I was not always the happy, positive person I am today. About six or seven years ago, my husband and I hit a rough patch. Or, I hit a rough patch and took my husband along for the ride.
We had to move because of an impending re-org at my husband’s company, and we relocated to a city where we knew not a soul. My husband (who takes the word driven to a new level) was working some crazy hours and travelling, and I had three kids three and under to manage day in and day out, including my daughter who was in some pretty significant developmental therapy at the time. I was also trying to keep my small public relations consultancy above water, but a lack of child care options was making life pretty complicated.
I was crabby and bitter…just plain unhappy. One day I was mad at my husband because I was doing it “all” with the kids. I think the fact that he wanted to get his hair cut on a Saturday morning instead of go to My Gym set me off. His response: “I thought you wanted to stay at home with the kids!”
Huh. It was easy to blame my husband for all of my unhappiness. He “made” us move, he wasn’t around enough, he didn’t help out, he was selfish, he just didn’t understand. Sound familiar?
My husband is a great man and father. And even if he wasn’t, my issues really had nothing to do with him. I was in a stay-at-home funk.
Of course having small children is the most challenging. You often are a prisoner to sleep schedules, deal with frequent tantrums, diaper blow outs and a never ending mess (although even as my kids grow I still seem to be dealing with all of those things except for diaper blow outs!) One day, when I hit a pretty good low, I realized that I could make some changes in my life that would probably improve my attitude. I no longer wanted to be mad at my husband all the time, yet I did not think going back to work would really fix my life either.
Here are a few things that helped me get my stay-at-home happy on:
+ Stop complaining. Seriously, just shut up. I got to the point that I got tired of listening to myself. Complaining never gets you anywhere and doesn’t change anything. You can vent, but wallowing about how hard your life is — particularly when you have your health — is pretty much ridiculous.
+ Take control. I realized one day that although my husband and I are a team, I could not expect him — or my children for that matter — to have control over my happiness. I began focusing on the things that made me happy, which included planning family trips, learning to cook, taking a publishing course and getting involved in my children’s educational institutions. If my husband could/would participate in these things, great. If not, I found a way to do them regardless. Interestingly enough though, I discovered my husband was exceedingly willing to support me in these endeavors, even if it meant I slacked off in other areas (the house was never spotless and sometimes we ate some serious take out when I was busy.) It was a good reminder that he wanted a partner, not a mother.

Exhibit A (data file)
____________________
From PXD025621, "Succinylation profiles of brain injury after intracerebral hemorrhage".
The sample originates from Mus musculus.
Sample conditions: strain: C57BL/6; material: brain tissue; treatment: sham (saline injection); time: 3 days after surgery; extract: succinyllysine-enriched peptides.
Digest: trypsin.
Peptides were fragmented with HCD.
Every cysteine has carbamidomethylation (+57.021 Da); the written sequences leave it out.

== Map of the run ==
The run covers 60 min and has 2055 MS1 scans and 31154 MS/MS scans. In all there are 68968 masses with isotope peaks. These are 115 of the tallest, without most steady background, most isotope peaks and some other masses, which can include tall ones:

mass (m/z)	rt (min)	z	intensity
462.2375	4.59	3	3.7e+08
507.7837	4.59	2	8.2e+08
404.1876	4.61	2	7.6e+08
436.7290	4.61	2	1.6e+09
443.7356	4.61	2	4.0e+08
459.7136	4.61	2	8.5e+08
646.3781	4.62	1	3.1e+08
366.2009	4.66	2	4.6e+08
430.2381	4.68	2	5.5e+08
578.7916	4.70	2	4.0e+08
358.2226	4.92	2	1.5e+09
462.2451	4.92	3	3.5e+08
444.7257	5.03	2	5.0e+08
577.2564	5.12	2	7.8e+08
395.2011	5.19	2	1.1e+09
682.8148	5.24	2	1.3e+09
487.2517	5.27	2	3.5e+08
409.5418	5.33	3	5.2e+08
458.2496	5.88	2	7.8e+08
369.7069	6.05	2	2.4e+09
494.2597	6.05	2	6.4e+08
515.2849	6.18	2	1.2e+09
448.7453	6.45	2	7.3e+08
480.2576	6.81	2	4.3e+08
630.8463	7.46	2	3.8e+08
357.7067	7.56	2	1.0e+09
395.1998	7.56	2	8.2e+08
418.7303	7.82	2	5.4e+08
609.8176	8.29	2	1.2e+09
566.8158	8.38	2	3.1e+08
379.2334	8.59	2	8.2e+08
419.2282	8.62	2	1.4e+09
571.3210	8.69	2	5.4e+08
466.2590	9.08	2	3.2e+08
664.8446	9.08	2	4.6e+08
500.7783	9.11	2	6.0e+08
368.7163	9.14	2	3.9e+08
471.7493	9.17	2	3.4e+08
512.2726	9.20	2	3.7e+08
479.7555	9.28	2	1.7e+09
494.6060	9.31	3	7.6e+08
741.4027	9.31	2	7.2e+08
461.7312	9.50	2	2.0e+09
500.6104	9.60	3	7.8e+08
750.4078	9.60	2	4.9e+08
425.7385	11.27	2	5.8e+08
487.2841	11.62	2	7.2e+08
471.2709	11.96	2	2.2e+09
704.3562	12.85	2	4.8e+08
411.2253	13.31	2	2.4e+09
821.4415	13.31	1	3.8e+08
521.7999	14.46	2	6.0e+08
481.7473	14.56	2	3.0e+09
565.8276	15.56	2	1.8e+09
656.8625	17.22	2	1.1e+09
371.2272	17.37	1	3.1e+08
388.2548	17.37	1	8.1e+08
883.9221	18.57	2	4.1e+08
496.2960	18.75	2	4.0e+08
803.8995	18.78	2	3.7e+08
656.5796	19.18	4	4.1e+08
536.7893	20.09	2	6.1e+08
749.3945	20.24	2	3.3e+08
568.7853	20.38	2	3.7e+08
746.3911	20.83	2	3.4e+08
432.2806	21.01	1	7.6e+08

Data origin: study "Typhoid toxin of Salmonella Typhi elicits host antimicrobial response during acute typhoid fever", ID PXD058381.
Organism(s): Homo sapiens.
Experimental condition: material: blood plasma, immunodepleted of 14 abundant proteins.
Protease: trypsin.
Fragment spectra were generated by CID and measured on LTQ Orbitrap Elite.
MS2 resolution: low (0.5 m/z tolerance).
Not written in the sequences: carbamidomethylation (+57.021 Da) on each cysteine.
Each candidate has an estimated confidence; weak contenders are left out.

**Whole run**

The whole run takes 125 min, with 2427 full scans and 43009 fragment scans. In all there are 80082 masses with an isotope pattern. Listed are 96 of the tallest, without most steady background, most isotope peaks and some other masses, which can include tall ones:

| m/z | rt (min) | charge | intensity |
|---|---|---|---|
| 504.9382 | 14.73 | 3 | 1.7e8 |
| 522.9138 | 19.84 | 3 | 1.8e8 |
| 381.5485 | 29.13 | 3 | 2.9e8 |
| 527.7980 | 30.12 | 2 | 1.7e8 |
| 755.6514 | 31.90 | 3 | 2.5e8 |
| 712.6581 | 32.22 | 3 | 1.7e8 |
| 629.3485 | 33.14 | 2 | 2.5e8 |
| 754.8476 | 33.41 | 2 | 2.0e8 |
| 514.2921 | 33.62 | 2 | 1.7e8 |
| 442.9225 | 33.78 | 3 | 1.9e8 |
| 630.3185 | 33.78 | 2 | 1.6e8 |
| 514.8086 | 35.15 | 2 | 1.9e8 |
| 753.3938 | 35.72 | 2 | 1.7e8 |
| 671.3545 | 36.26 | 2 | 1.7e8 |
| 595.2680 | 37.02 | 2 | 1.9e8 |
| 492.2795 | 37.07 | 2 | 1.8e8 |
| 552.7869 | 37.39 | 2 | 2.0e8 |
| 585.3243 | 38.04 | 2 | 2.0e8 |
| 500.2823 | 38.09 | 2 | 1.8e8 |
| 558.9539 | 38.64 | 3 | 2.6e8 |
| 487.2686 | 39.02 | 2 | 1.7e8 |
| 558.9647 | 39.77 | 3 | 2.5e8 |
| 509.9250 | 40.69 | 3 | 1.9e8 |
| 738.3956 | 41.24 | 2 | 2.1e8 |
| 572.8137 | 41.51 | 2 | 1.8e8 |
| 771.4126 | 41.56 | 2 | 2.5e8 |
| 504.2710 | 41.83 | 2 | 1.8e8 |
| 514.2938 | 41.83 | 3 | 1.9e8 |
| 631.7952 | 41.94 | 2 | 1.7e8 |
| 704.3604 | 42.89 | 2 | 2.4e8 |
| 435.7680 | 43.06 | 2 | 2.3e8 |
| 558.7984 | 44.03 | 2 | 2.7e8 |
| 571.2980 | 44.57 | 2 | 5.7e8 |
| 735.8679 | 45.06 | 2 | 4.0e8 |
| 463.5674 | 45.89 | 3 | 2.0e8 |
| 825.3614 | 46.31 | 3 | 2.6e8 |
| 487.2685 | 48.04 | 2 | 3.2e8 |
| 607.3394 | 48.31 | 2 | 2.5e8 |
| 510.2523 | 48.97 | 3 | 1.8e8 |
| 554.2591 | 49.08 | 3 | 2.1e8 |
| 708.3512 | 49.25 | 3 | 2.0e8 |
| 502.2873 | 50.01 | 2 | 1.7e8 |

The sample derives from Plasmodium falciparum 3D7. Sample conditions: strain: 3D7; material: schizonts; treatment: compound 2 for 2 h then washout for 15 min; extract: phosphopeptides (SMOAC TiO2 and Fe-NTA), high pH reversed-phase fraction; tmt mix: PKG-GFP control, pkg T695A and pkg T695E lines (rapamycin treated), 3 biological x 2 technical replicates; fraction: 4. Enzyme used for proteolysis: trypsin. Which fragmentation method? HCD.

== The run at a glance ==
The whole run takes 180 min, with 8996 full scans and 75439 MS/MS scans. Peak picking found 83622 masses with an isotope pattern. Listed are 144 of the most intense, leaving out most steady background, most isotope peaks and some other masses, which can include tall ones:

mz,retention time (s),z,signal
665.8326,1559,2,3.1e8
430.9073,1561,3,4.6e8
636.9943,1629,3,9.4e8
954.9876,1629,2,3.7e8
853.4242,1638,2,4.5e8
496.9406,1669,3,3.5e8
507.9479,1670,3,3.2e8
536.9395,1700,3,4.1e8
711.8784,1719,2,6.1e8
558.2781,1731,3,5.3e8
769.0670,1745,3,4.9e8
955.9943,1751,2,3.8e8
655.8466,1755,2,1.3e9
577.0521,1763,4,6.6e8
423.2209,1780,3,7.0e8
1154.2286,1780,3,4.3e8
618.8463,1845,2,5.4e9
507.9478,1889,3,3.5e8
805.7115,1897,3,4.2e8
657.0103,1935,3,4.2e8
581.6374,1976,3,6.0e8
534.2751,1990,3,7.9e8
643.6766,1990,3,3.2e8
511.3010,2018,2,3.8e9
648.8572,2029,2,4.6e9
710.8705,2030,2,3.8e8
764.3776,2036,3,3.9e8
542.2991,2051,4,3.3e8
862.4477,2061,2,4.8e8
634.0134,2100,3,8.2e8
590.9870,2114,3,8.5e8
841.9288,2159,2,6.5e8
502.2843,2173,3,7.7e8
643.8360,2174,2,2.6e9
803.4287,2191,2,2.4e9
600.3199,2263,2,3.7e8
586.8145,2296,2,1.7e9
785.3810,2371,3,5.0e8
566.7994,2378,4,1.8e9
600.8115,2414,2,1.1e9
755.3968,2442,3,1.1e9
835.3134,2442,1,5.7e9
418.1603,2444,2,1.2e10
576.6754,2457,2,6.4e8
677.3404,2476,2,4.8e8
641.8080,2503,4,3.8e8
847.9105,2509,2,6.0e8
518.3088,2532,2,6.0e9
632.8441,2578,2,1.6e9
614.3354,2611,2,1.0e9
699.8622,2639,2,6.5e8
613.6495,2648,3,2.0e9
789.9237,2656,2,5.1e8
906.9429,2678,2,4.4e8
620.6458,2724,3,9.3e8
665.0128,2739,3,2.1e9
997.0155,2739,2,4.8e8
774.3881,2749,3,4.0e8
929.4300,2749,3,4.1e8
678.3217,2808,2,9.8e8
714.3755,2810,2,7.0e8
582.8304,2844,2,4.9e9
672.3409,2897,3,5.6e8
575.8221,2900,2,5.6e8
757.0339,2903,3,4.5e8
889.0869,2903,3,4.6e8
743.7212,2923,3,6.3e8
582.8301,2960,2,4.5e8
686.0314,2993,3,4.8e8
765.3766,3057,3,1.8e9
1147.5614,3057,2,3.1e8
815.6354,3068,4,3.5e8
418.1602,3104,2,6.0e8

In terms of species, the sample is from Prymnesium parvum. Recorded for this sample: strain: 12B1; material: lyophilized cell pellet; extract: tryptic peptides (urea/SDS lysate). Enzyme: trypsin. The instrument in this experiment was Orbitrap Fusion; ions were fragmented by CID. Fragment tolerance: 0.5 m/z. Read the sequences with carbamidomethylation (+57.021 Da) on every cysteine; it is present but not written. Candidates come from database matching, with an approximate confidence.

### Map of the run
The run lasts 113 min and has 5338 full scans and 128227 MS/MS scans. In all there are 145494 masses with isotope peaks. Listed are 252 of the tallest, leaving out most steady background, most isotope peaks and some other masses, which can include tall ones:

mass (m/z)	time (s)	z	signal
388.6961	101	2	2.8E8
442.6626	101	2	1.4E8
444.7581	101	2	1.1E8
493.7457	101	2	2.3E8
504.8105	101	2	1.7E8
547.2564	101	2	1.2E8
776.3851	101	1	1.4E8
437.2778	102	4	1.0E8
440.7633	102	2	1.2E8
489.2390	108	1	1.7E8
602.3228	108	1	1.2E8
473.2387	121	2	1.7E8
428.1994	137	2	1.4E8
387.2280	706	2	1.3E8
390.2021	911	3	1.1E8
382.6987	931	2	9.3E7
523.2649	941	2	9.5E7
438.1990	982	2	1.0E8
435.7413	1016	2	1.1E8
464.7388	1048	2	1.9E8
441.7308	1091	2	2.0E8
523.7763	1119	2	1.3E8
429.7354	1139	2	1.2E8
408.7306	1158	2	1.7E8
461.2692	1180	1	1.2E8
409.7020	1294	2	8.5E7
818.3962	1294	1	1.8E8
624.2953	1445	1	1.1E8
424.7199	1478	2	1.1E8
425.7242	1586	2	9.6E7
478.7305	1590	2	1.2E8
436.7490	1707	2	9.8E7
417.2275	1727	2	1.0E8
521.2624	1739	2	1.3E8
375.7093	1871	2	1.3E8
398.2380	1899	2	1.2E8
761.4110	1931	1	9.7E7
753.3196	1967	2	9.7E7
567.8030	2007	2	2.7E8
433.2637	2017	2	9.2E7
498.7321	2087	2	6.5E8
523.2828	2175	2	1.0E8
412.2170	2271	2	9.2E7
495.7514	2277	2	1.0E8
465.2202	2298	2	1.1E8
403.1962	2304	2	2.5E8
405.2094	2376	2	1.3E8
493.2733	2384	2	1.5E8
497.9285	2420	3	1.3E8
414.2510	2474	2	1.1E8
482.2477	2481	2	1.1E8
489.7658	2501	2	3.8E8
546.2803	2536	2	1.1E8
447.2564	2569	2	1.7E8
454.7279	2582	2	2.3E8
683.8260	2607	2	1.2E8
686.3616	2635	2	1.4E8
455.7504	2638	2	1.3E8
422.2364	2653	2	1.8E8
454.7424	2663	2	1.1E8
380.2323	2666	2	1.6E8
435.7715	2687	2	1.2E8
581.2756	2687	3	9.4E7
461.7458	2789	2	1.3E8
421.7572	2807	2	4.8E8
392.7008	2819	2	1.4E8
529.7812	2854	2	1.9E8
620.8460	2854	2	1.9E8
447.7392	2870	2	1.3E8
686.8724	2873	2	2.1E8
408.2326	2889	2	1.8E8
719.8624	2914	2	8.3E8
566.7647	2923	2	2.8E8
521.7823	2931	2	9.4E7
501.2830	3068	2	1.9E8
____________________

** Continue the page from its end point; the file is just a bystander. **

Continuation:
+ Abandon stereotypes. Being a stay-at-home mom does not mean you have to be the queen of crafts or Betty Crocker in the kitchen. That is not the point. At the end of the day, the goal of being a mom — working or not — is just taking care of your kids and spending time with them. I like to think that all my girls have their passion for books because of the hours we spent reading together (something I love to do.) And all three are great storytellers, which I hope is because of the pretend play we did. We also went to every museum, zoo and library within a 100 mile radius. I don’t say these things because I think this makes me a great mom; instead, I say them because I am admitting that I couldn’t bake a batch of cookies with my kids without pulling my hair out until they were seven, and my babysitters do infinitely more crafts with my girls than I ever will, unless you count coloring at Red Robin. The point is to enjoy what you love with your kids, and not conform to what you think you should be doing.